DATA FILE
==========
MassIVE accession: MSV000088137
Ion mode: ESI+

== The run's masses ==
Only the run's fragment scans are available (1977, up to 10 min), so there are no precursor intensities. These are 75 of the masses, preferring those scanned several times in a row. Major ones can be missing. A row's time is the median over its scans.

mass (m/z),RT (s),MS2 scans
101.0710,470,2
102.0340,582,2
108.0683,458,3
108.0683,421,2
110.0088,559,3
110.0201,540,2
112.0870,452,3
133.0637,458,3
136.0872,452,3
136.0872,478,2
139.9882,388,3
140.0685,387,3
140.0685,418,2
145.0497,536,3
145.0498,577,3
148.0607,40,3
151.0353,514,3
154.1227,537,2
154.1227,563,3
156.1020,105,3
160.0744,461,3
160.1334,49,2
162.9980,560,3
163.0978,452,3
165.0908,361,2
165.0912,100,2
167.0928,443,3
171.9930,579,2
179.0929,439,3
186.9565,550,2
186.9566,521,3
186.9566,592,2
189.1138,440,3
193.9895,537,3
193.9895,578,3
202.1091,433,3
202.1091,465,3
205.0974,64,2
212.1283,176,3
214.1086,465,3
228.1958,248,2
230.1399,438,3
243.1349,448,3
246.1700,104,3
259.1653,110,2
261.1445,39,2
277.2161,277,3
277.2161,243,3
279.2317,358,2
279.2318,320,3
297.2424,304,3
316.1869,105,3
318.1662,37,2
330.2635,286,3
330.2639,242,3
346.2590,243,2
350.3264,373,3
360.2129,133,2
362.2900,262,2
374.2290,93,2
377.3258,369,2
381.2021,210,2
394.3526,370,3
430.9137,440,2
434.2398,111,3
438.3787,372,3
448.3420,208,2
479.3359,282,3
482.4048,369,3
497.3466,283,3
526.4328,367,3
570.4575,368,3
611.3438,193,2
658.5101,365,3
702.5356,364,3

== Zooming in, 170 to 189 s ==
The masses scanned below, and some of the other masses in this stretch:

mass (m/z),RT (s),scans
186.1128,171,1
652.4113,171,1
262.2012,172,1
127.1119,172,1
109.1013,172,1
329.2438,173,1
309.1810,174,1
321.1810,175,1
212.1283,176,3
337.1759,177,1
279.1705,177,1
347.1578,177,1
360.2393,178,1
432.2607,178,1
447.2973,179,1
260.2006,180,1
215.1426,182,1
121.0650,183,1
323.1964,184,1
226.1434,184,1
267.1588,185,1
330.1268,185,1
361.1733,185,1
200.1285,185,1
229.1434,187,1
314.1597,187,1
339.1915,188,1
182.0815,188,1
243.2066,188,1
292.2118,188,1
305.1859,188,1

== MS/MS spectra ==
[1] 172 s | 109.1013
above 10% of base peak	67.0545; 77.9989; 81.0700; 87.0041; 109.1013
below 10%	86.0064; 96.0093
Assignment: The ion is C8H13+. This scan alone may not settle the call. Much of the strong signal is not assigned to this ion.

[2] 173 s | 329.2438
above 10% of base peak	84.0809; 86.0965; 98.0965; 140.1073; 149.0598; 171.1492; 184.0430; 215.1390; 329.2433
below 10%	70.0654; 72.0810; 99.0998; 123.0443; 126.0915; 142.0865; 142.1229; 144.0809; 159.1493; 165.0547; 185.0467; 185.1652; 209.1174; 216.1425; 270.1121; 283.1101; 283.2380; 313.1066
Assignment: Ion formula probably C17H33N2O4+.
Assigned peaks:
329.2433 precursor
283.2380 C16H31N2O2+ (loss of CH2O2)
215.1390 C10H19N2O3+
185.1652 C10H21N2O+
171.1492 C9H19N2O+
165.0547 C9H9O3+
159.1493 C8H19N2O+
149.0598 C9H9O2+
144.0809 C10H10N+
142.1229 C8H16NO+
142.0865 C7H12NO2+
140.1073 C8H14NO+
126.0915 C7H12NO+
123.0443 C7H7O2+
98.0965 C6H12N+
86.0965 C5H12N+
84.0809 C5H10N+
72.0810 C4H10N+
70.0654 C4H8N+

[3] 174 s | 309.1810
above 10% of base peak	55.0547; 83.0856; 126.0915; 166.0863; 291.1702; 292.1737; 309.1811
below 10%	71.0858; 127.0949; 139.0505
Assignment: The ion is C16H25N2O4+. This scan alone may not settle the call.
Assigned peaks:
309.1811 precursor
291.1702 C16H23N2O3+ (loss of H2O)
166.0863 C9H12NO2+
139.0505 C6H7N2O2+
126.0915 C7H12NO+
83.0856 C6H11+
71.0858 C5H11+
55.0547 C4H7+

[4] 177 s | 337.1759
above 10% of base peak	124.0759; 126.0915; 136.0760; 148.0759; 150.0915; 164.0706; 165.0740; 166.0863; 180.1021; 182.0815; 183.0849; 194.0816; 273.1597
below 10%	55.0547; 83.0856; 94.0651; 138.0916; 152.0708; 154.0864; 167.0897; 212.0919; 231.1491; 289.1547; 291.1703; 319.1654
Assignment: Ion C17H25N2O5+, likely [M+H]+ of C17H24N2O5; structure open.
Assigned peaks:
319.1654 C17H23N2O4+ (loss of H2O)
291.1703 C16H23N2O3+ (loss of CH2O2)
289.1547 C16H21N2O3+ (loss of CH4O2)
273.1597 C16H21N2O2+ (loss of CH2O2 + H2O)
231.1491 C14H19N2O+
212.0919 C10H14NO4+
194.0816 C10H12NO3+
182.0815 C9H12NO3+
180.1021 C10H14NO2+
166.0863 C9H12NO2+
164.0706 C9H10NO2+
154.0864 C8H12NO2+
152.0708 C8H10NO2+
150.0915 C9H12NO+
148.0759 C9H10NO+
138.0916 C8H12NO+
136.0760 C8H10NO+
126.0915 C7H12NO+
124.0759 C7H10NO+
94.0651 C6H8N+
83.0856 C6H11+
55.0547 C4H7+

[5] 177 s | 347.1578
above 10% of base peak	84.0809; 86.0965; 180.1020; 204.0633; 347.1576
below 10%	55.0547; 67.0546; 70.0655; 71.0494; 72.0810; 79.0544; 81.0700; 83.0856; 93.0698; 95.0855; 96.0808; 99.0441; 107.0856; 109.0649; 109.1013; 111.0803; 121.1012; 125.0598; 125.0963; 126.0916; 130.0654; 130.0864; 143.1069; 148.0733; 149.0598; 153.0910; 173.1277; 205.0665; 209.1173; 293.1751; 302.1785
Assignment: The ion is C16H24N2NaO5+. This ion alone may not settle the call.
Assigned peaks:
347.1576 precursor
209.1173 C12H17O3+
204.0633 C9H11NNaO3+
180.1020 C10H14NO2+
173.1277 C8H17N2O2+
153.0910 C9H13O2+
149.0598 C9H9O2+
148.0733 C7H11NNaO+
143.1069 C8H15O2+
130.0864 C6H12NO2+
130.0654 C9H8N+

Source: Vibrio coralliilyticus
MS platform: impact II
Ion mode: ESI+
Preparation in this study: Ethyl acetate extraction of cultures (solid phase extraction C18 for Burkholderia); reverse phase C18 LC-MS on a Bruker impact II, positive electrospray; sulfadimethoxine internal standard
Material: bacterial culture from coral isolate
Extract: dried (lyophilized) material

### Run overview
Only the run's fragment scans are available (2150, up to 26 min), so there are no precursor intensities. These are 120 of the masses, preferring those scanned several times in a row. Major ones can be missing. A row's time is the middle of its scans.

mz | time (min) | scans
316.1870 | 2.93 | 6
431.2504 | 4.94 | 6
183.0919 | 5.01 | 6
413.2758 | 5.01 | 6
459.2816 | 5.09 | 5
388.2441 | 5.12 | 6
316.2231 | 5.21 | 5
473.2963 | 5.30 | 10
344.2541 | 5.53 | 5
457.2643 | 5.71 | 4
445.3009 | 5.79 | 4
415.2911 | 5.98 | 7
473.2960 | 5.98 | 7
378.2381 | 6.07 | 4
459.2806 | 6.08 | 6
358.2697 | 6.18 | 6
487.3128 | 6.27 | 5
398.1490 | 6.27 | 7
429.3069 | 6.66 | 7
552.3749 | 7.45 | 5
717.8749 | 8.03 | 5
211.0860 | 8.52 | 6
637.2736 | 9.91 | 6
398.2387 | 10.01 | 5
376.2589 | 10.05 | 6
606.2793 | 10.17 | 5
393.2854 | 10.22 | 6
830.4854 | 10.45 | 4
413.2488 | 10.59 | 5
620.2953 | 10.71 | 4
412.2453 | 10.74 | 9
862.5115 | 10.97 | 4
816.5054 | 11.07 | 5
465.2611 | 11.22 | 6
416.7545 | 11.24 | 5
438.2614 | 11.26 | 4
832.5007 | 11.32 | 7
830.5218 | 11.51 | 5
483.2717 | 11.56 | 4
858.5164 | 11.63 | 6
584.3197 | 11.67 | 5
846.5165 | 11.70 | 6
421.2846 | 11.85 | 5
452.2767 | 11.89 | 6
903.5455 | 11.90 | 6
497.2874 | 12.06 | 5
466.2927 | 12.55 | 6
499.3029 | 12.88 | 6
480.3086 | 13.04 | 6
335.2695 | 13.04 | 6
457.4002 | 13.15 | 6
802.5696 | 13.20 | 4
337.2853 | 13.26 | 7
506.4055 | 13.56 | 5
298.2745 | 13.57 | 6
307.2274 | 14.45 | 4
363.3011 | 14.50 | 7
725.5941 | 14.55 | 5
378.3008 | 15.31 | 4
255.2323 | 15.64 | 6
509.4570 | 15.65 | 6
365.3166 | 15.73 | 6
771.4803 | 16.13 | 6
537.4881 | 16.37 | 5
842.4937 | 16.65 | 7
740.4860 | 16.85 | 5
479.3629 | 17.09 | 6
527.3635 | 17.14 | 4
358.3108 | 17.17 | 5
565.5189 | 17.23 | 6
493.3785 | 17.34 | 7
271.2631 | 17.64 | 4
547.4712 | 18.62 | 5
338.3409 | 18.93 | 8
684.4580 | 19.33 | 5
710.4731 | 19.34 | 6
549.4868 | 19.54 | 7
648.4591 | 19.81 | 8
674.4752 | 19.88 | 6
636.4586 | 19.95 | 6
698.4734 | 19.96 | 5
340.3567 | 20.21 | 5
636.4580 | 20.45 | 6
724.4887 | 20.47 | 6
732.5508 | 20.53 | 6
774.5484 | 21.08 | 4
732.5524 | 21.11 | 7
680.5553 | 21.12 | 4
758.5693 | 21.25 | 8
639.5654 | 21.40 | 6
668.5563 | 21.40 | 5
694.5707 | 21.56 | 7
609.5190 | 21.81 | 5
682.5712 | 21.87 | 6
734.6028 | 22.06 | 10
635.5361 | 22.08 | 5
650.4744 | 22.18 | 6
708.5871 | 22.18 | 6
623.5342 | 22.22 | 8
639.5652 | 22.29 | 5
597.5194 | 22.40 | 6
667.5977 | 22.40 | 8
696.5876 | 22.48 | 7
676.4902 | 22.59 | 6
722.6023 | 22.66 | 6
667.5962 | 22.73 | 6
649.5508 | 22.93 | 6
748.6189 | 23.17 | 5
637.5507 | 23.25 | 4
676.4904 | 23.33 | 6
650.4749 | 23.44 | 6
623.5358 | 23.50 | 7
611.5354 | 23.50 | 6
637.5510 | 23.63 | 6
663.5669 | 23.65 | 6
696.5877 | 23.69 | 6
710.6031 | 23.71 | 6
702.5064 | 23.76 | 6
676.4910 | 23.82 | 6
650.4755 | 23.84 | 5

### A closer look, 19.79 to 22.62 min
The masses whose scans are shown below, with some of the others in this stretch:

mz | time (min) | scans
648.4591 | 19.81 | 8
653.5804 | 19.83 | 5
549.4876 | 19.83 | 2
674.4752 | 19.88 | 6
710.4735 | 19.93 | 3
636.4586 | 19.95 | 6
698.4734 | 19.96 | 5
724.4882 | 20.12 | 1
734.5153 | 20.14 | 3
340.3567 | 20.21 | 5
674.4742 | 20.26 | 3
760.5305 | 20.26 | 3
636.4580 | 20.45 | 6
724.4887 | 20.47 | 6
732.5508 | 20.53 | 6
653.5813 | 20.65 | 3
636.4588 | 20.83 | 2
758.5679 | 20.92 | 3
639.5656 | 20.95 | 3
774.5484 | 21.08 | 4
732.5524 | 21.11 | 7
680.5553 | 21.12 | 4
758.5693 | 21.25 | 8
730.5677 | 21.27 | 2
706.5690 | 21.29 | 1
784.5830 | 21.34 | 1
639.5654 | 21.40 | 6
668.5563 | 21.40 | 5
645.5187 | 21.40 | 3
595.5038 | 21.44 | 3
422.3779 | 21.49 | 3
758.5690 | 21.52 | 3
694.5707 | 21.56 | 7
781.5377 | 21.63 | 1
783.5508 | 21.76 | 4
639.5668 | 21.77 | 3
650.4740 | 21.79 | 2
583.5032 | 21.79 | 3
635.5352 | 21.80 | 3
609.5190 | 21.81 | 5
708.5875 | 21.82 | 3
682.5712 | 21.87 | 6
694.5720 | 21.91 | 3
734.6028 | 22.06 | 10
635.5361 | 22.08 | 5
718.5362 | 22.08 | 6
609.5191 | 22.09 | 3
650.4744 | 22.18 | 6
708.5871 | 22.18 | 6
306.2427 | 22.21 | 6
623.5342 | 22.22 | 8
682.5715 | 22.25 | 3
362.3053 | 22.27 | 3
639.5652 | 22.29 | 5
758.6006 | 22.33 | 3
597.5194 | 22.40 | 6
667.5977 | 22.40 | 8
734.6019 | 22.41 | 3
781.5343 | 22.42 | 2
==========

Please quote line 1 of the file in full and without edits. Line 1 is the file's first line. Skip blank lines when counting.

MassIVE accession: MSV000088137